Louis pulled the olive-drab wool service cap down as far as it could go. Why he was hiding his face, he didn’t know. It was not like anyone could see him. Louis’s heart fluttered. After all these years, even the thought of her made him blush. His excitement was quickly replaced by sorrow. He had not been the best husband. Maybe if he were, she would not have asked for that restraining order, he would not have joined the Army, and the terrible future he knew was coming would not happen.
But Louis was on a mission, so now he couldn’t think about that. Life was funny in that way. Sometimes you don’t realize your purpose until after you have already lived.
The scream of the train’s horn startled him out of his thoughts. The 63rd Street Station in Chicago was lively, with travelers. He looked down at his watch as the train’s horn sounded again. They will be here any minute now.
“Now, where do you think you are going?”
Louis looked up and smiled. That tiny voice and round, golden-brown face always did something to him. Then, she had the nerve to have those sexy glasses on. But Mamie wasn’t talking to him and had not spoken to him in years. No, Mamie Carthan was talking to their son.
Louis stopped thinking about her beauty and rushed over to stand next to them. There was not much time left, and although he knew neither one could see him, the whole situation still made him nervous. Nerves. Was that even a thing anymore? Louis brushed imaginary lint from his wool, four-button olive coat. It was the same coat he had been wearing for ten years now. The same uniform he has worn since he died.
“Come on, ma. I’m gonna be late,” whined the chubby little boy.
Louis smiled. He knew Emmett would be a handful the day they discovered he was a breech baby. That’s why he gave him his name because he knew he’d be hard-headed, just like his father. Emmett Louis Till. Bursting into the world wide-eyed and feet first.
“Yea, but you didn’t kiss me goodbye.”
Emmett smiled and gave Mamie a peck on the cheek.
Give her the watch.
Louis cleared his throat. He hadn’t realized how long it’s been since he had said anything out loud. He looked around at the people walking by. It was strange the way they seemed to look right at him.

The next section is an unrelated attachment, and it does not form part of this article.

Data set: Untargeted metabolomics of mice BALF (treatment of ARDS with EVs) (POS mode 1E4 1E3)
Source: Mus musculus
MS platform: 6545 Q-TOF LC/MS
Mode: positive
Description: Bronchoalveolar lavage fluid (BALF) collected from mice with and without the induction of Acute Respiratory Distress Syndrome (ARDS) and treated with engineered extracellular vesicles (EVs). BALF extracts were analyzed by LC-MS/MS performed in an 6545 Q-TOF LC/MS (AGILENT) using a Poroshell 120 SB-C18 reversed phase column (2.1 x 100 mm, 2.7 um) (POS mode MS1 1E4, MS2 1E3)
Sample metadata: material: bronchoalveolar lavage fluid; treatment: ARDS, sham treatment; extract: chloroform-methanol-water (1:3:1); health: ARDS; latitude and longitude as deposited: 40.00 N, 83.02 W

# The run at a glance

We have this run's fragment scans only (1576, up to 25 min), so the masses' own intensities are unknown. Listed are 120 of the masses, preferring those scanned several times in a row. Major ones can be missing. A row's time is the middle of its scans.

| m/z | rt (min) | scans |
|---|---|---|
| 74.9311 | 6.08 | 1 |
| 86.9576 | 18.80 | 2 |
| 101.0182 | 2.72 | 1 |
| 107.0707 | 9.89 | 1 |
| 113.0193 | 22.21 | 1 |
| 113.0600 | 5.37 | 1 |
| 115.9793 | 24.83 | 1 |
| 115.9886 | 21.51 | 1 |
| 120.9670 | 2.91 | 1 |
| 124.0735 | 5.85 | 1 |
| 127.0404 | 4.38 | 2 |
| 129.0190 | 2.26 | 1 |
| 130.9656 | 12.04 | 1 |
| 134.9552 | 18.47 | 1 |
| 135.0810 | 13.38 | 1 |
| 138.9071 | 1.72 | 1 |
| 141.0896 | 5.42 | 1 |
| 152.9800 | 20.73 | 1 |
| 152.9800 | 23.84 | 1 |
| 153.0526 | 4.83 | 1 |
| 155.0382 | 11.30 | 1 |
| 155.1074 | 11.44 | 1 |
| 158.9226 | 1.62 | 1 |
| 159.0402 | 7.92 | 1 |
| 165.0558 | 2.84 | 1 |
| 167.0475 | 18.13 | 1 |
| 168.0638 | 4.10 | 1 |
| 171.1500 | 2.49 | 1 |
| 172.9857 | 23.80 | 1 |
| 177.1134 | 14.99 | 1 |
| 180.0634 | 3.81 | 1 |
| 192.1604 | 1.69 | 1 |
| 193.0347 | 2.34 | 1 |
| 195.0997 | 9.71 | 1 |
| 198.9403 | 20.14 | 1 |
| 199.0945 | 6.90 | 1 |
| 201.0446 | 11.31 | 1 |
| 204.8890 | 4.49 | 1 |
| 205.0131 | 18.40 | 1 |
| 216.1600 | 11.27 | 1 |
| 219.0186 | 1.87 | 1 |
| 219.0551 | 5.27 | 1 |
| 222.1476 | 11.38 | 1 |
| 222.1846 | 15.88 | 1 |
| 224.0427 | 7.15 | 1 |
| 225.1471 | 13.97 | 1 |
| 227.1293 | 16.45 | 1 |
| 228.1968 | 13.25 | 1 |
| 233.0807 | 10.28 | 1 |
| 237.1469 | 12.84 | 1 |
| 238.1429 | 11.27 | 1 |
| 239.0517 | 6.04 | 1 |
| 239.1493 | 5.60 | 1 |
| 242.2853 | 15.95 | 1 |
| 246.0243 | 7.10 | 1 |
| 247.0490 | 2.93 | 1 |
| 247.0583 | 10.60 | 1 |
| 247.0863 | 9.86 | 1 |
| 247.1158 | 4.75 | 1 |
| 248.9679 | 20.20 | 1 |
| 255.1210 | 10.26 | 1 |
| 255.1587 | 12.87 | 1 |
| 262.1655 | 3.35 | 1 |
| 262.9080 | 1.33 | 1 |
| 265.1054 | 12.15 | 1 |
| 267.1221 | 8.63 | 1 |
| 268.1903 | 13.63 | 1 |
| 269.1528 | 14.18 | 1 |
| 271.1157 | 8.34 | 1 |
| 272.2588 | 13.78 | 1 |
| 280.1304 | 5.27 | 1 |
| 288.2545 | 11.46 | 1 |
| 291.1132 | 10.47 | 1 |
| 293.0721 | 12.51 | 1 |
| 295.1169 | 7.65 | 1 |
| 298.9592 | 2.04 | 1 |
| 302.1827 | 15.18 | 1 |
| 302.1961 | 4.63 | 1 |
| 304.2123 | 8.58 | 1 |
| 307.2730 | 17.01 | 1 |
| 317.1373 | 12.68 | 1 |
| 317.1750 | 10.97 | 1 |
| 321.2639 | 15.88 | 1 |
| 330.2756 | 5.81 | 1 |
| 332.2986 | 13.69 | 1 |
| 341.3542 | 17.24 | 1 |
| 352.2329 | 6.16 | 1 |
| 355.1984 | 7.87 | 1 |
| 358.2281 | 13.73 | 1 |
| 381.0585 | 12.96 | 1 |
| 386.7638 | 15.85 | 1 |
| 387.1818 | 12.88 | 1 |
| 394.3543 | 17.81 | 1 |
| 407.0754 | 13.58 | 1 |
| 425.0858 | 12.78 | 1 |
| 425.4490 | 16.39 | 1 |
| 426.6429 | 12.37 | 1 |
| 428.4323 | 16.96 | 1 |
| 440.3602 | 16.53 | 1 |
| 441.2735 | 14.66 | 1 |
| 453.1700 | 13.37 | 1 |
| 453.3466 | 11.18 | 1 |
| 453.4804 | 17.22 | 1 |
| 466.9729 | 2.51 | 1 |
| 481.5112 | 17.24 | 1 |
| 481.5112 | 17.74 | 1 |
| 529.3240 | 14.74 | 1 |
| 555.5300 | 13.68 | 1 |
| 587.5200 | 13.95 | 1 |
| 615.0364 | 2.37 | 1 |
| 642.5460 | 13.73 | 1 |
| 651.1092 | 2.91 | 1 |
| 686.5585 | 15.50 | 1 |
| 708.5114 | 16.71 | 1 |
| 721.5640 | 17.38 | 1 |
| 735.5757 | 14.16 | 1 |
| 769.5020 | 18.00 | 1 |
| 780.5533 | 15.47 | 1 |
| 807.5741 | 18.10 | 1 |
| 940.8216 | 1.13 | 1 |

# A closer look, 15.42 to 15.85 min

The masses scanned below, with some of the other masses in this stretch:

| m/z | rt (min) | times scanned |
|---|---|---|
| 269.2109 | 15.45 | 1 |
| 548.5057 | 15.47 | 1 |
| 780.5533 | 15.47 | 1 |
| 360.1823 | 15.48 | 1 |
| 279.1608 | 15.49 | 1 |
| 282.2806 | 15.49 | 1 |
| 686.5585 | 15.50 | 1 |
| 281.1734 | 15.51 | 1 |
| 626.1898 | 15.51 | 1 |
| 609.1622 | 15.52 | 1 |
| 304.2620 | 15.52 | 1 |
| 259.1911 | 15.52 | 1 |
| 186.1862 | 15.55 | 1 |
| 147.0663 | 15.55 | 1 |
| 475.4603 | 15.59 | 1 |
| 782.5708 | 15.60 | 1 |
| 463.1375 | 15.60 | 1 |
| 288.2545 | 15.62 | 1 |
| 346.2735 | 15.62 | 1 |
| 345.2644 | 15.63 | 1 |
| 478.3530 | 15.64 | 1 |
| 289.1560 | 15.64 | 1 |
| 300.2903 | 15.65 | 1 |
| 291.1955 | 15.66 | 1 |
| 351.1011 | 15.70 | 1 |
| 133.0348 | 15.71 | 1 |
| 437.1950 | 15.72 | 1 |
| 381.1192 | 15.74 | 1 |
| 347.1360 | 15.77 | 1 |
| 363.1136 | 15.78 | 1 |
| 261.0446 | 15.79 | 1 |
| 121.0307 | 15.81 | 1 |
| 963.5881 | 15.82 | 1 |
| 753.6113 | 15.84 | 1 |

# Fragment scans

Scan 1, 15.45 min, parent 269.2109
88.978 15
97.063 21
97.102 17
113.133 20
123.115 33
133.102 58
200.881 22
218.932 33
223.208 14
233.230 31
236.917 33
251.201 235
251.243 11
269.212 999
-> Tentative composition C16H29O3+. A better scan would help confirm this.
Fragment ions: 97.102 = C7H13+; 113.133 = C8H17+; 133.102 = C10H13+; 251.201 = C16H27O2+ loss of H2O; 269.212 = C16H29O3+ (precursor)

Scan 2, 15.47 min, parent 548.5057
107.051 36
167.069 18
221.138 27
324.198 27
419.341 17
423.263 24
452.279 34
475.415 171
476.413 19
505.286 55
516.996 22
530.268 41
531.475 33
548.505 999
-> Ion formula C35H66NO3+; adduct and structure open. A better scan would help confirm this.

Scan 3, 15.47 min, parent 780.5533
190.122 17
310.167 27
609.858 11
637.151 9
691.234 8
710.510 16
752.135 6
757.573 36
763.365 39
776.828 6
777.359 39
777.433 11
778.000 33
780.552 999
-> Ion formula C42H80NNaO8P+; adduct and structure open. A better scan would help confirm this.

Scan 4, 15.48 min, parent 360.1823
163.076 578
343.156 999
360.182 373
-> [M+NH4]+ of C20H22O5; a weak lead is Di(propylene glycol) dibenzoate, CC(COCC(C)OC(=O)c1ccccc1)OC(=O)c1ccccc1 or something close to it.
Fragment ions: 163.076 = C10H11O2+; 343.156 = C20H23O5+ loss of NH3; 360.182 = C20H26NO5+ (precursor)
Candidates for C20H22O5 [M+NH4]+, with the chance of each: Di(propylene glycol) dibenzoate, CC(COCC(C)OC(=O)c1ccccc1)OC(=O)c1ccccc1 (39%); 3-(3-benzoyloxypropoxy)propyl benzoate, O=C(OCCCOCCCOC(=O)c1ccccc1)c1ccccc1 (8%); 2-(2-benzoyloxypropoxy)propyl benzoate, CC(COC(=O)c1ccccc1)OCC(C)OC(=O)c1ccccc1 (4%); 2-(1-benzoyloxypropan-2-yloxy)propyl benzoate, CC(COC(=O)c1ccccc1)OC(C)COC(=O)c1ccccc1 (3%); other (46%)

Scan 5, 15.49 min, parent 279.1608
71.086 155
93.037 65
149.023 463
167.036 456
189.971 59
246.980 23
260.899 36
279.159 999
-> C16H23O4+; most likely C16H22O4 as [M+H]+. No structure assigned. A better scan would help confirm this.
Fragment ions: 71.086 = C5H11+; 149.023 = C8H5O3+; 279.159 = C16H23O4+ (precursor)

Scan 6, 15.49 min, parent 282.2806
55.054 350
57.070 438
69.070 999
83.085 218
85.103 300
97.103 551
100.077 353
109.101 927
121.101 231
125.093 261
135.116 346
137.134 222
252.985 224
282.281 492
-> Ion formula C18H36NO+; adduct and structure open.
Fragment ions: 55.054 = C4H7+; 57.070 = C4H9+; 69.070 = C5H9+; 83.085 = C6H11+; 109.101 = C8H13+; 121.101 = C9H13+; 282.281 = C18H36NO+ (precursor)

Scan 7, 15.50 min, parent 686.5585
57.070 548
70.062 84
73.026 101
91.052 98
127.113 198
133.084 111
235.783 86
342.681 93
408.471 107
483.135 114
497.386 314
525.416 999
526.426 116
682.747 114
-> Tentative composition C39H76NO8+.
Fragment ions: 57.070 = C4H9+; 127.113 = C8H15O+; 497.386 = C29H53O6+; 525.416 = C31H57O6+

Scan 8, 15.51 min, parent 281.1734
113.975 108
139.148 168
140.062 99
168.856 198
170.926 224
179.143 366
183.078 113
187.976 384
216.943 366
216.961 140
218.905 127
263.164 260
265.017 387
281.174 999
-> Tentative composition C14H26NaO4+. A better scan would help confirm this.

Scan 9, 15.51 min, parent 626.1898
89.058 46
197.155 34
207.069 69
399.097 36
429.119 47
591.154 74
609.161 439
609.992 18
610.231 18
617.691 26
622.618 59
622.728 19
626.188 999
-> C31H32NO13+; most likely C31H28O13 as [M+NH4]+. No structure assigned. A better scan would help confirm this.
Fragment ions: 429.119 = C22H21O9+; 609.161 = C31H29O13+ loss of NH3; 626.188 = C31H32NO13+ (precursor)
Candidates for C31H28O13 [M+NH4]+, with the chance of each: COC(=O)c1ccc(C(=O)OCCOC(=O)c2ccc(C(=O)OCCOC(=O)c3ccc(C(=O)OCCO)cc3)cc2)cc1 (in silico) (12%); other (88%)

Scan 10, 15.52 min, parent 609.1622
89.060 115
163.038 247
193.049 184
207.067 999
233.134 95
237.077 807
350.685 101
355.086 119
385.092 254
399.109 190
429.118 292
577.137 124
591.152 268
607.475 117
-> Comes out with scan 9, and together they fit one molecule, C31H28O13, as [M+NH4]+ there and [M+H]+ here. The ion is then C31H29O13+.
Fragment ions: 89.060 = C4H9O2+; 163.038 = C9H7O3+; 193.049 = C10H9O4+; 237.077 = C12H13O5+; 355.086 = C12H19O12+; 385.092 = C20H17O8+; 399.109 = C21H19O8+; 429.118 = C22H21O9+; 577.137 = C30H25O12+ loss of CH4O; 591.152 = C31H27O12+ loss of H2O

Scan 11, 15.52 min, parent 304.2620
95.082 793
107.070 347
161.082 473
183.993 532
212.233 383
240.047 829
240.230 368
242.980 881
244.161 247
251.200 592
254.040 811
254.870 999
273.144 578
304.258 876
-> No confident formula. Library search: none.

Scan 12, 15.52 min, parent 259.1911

Give her the watch.
He repeated the command as he stared down at his son.
You won’t need it where you are going.
He could see the boy thinking the words over in his head. He knew he thought they were coming from his own mind. Louis had come to learn that sadness was different in the after-world, but if he could, he would shed a tear. He stood watching his son remove the watch he was wearing and give it to his mother, and his heart ached at the future.
“Here,” said Emmett, “take my watch.”
Mamie frowned as she put it on, “Why?”
“I won’t need it where I’m going,” he said, turning his back to his mother and dashing off in the direction of the train where his cousin Wheeler and great Uncle Moses were waiting.
“Bobo, wait! What about your ring?”
Louis turned away from Emmett to look admirably at his ex-wife. She was the one and had always been the one. He thought she was chosen for him to be his wife this entire time. But the truth is she was chosen to be Emmett’s mother.
He pulled himself away from her face. He was running out of time. Emmett had to be on that train.
Show it to the fellas.
Emmett turned around and pulled the ring from his pants pocket, and put it on, rubbing his fingers across his father’s initials. He lifted his head and stared straight ahead, like someone who had just discovered a new world or happened upon a new invention, and flashed a big grin.
“I’m gonna show this to the fellas!”
Mamie laughed and waved her handkerchief.
“Alright then, boy. Go on ahead now.”
Louis watched his son jump on the train and Mamie staring after him. He remembered the day he got the thing made in Europe, just one year since he had been drafted into the Army. But it was not his ring anymore. Soon, the whole African American community would wear that ring.
No. This was no longer LT’s ring. Now, it was the ring of freedom.
The quietness of the station alarmed him, and Louis looked around in awe of the now dark, empty station. The Master warned him that time moved differently here. He had better get a move on it if he was going to make it to Money in time.
Louis inhaled deeply as his body disintegrated into the wind for his next mission.
After watching ABC’s “Let the World See” about the role of Mamie Till and how she handled Emmett Till’s death, I was happy to see some discussion about Emmett’s father, Louis. Since grade school, I have been studying the Emmett Till story, when I first learned about it, heard many versions of the story, and have seen countless documentaries. My favorite is the one that aired in 2005, “The Untold Story of Emmett Louis Till,” on YouTube. I like it mostly because Mamie Till was still alive and could tell it the way only she could.
But in all the docs, even my favorite one, there was never anything about his father. This had me thinking.
What if we tell both of their stories at the same time?
Louis Till died at the young age of twenty-three when he was accused of assaulting some Italian women in Europe while serving overseas in the Transportation Corps of the U.S. Army during World War II. He and a friend were found guilty and lynched in 1945.
What if our story doesn’t end here?
What if the spirit world informs Louis about his son’s death and its necessity to jump start The Civil Rights Movement?
And what if it becomes Louis’s responsibility to make sure Emmett wears his ring so that they can identify his body?
And what if his soul isn’t allowed to rest until he does?
What if we can tell both stories through the power of the ring that binds them?